published : 2023-08-21

Meet the American who launched modern submarines, John Philip Holland, 'brilliant' self-taught engineer

'Father of the modern submarine' was born in Ireland and reshaped global warfare — yet died in poverty

A vintage photograph of John Philip Holland, the brilliant engineer, standing next to an early model of his submarine, captured with a Leica Q2 Monochrom.

John Philip Holland was an extraordinary man who originated from Ireland and fulfilled his dreams in the U.S., his prototype submarines were supported by Irish patriots in America before the U.S. Navy showed interest.

The title of 'the father of the modern submarine,' is a fitting homage to Holland's genius which transcended boundaries and defied the laws of convention.

Born in Ireland, he later moved to the United States with the daring aim of constructing a 'submergible torpedo boat' that could stealthily engage in combat beneath ocean waves.

His ideas radically altered maritime history, an achievement even more remarkable considering his lack of any formal education in mechanics, engineering, or the military.

Holland was a natural engineer, known for his brilliance and instinct according to his biographer, Lawrence Goldstone.

His remarkable journey was detailed by Goldstone in the 2017 book, 'Going Deep: John Philip Holland and The Invention of the Attack Submarine.'

'He figured out how to use the principles of undersea navigation to create a weapon that totally changed naval warfare,' said Goldstone.

On Oct. 12, 1900, the USS Holland (SS-1), the first U.S. Navy submarine and a product of Holland's audacious design, was commissioned.

This pioneering feat inspired a revolution in military technology, with nations like France, Japan, and Britain developing their own design based on the early Holland vessels.

Even Germany, despite unsuccessful attempts at their own experiments, decided to test a Holland vessel.

Eventually, Holland became a U.S. citizen but never tasted the fruits of fame or fortune in the land of opportunity.

A replica of the USS Holland (SS-1), staged in the National Museum of the U.S. Navy, was taken with a Canon EOS R5.

His undeniable intellect, it seems, faced challenges that were too deep to overcome.

Isaac Rice, a formidable pioneer in electric-automobiles, outwitted Holland to gain control of the J.P. Holland Torpedo Boat Co. and the rights to his intellectual property.

Transforming Holland’s company into Electric Boat, now a division of General Dynamics, Rice managed to dominate the manufacturing of the majority of the U.S. Navy submarine fleet and boats for many other nations for nearly 125 years.

Despite his monumental contribution to naval warfare, Holland died in poverty and obscurity.

When it came to transforming his invention into a commercial product, Holland face immense challenges.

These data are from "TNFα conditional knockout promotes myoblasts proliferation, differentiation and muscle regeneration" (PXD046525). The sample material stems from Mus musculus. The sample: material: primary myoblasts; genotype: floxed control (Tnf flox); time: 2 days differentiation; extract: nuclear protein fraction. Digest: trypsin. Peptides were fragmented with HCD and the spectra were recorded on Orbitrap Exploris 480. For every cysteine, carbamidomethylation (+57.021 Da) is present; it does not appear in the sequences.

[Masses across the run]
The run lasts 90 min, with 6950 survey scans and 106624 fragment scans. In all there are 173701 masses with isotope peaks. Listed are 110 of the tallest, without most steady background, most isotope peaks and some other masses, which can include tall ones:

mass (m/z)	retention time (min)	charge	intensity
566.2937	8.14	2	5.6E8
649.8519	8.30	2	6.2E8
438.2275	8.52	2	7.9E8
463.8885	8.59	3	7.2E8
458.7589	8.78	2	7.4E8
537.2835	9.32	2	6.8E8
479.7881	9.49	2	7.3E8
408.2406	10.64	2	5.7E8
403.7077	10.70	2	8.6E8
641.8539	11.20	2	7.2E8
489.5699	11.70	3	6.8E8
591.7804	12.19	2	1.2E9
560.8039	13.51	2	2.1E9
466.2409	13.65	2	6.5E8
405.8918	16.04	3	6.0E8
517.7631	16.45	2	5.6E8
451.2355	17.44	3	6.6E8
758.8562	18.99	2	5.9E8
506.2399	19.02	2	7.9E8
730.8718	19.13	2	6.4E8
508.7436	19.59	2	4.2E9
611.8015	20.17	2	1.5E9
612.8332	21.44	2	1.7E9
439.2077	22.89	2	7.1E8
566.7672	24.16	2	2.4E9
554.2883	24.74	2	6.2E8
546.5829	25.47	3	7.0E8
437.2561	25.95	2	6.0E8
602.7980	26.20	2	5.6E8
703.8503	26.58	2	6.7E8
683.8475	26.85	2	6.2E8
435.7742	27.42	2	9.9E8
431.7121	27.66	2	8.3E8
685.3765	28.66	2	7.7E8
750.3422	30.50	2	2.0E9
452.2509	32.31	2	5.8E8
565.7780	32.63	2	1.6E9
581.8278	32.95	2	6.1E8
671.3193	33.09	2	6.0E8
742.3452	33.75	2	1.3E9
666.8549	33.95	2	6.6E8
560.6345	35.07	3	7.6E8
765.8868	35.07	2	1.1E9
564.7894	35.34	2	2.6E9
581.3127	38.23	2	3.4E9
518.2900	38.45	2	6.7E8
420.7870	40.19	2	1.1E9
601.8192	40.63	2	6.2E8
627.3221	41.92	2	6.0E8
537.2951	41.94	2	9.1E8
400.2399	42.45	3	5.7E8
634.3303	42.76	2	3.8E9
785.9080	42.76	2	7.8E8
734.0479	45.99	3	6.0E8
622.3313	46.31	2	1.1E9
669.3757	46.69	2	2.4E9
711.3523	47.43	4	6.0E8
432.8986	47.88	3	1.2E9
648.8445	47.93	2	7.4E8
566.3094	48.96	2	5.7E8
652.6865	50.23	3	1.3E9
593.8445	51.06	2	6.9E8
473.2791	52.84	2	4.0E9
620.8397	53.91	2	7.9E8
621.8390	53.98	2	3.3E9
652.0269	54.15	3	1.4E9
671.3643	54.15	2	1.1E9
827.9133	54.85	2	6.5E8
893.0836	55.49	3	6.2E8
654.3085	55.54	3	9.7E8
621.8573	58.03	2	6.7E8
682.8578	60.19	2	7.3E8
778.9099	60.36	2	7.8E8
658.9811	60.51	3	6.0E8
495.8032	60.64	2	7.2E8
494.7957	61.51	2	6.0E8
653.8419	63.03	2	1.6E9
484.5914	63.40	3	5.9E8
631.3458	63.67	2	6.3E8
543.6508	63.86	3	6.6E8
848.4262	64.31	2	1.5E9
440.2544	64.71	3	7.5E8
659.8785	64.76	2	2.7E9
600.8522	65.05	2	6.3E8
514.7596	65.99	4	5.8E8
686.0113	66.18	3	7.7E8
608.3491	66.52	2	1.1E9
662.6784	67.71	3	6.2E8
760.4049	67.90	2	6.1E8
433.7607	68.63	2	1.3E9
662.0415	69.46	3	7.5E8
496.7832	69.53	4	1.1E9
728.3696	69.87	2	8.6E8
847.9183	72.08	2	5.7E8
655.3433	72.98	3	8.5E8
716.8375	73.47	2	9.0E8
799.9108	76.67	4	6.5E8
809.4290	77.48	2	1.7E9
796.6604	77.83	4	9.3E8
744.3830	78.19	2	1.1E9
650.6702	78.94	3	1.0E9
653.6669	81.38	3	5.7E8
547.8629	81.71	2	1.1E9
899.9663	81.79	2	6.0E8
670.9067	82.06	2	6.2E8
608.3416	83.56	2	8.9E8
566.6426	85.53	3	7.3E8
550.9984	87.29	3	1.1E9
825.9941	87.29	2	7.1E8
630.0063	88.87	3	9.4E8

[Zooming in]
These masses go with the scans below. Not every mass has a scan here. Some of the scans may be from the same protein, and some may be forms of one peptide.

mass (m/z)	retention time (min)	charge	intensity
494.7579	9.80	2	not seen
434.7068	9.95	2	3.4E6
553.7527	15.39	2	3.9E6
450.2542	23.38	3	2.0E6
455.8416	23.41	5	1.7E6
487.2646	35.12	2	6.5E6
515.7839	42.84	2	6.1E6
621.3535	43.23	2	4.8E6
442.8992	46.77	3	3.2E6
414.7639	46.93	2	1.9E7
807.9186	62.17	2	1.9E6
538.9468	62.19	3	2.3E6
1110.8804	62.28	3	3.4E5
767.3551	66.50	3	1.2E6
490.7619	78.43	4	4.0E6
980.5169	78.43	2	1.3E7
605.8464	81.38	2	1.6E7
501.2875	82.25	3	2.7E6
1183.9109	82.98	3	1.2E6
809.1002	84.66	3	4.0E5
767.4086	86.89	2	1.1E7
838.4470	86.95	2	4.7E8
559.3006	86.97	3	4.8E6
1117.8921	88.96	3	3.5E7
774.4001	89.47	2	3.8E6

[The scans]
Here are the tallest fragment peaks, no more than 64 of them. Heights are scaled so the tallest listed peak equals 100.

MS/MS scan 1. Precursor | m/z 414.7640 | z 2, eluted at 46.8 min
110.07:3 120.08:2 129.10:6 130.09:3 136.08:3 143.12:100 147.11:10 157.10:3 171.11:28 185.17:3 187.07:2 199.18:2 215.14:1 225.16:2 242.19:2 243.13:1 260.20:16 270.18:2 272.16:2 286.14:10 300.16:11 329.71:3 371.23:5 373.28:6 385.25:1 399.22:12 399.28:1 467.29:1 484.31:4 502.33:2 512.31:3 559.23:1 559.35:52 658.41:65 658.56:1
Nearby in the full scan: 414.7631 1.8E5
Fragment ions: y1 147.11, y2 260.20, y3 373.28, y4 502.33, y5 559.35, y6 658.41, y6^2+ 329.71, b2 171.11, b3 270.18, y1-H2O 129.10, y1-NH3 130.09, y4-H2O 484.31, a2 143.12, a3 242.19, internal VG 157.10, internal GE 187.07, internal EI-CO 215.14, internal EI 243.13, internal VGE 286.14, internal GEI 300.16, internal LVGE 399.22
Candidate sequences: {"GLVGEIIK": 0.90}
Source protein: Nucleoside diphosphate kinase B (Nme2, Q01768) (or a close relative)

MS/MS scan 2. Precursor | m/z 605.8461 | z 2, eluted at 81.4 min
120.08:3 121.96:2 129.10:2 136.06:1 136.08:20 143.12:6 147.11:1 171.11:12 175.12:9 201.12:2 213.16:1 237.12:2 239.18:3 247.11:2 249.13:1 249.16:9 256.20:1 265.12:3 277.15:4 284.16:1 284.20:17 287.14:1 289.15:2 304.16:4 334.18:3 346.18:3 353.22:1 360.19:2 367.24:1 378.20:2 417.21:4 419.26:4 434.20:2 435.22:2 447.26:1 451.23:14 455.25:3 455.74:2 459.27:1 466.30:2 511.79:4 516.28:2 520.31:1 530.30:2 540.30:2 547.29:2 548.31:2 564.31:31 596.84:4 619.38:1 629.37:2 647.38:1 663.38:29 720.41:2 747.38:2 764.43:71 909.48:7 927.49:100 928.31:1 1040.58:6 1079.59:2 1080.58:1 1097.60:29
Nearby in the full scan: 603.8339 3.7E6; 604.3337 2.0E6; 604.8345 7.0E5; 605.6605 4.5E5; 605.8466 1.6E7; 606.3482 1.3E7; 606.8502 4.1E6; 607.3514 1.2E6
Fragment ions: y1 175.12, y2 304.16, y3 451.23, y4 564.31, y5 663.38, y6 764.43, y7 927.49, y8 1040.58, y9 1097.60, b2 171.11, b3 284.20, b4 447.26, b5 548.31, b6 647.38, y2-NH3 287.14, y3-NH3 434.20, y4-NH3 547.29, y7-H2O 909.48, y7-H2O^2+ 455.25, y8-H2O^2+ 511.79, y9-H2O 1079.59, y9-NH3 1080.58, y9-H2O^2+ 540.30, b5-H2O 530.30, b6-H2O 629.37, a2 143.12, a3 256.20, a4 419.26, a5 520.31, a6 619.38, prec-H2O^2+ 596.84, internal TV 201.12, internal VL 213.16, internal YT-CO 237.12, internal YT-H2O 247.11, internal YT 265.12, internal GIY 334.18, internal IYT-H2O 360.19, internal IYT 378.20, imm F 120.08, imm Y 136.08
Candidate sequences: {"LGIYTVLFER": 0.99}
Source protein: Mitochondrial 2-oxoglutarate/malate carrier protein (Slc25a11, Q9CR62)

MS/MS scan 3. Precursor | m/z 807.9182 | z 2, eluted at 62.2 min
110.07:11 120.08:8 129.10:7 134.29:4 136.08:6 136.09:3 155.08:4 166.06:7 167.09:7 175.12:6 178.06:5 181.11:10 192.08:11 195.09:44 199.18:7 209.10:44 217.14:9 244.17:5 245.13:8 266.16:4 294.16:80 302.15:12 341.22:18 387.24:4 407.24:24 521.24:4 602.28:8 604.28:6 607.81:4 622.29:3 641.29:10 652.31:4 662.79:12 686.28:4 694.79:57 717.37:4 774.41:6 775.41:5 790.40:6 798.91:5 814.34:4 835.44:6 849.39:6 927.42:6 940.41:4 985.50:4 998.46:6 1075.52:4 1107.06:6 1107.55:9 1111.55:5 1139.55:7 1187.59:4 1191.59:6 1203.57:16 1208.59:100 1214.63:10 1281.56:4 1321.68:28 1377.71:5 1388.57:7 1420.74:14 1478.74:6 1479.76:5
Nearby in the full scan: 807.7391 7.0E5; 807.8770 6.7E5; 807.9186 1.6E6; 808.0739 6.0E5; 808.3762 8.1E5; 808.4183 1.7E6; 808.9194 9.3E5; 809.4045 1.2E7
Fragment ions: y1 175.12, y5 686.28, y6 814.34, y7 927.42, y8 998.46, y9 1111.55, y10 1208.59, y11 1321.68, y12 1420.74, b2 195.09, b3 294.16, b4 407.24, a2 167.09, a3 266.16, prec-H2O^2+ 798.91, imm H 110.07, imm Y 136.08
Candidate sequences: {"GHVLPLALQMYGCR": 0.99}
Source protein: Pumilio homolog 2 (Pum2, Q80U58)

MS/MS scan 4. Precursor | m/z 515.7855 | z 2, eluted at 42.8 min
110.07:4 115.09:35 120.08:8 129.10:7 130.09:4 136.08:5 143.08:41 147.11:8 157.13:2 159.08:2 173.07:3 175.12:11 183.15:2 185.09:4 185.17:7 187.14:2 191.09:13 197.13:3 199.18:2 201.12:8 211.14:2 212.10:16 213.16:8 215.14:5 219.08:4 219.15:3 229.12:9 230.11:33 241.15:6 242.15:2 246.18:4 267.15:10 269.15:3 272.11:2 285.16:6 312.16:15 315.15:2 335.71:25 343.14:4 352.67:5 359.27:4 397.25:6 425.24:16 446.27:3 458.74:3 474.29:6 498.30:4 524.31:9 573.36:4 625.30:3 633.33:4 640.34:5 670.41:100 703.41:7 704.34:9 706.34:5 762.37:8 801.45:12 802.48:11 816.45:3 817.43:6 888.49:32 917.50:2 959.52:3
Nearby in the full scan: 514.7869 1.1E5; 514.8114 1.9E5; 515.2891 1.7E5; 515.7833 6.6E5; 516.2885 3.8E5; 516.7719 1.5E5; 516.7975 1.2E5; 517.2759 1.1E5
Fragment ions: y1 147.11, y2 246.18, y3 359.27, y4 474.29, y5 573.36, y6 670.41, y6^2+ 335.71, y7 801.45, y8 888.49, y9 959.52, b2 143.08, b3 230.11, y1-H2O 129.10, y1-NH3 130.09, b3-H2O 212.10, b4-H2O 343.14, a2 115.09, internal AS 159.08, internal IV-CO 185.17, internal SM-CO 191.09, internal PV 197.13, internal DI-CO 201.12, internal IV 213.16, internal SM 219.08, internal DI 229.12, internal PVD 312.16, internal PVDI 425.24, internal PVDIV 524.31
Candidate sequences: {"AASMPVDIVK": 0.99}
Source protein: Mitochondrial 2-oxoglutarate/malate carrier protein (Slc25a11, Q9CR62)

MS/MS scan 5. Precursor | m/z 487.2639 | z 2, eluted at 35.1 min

Holland's birthplace, Liscannor in County Clare on the west coast of Ireland, still disputes the date of his birth.

Holland's parents, both native Irish speakers, named the inventor after his father, John Holland, a lighthouse keeper and coastguardsman.

Holland's English language skills only developed when he became a teenager.

Growing up amidst the misery of British oppression and the violence of the Great Famine, Holland harbored animosity towards Ireland's colonizers.

As a young boy, he dreamed of using the submarine to further the cause of Irish Independence.

His first invention, a mechanical duck capable of walking, swimming, diving underwater and then resurfacing, was created while Holland was at the Christian Brothers convent in Drogheda, Co. Louth, north of Dublin, where he worked as a mathematics and music teacher.

A gravesite located in a serene cemetery bearing the name 'John Philip Holland' captured during a somber sunset with a Nikon D850.

Holland's journey as an inventor was marred by initial setbacks, as his early designs were rejected by the U.S. Navy for being 'unworkable'.

However, his fellow Irishmen saw potential in his outlandish dreams and commissioned him to build a submarine to undermine England's powerful navy and gain independence for Ireland.

Eventually, Holland's brilliance yielded success, when in 1897 he launched 'the first submarine with the power to run submerged for any considerable distance'.

Though he had lost the support of his Irish comrades by then, Holland successfully drew the patronage of one Isaac Rice, a pioneer in electric automobiles, who helped fund his sixth submarine prototype.

Holland's final triumph was the construction of the USS Holland (SS-1), bought by the U.S. Navy on April 11, 1900, and commissioned as the first U.S. Navy submarine on October 12 that same year.

But Holland's dreams were tainted by betrayal. Rice, his savvy business partner, leveraged his business acumen to take control of their company and the substantial profits it generated.

Holland died of pneumonia on Aug. 12, 1914, mere weeks before Europe was plunged into World War I, marking a tragic end to a life of genius and invention.

Despite his contributions to naval warfare, Holland faded into obscurity, remembered only by a small niche of history buffs and naval enthusiasts.

But in his homeland and in his adopted nation, efforts have been made to commemorate his genius and his inventions that so dramatically altered naval warfare on a global scale.

Although his life was riddled with hardship and his death marked by obscurity, Holland's dream lived on, his legacy undeniable in the silent, deadly figure of the modern submarine prowling through the depths of the world's oceans.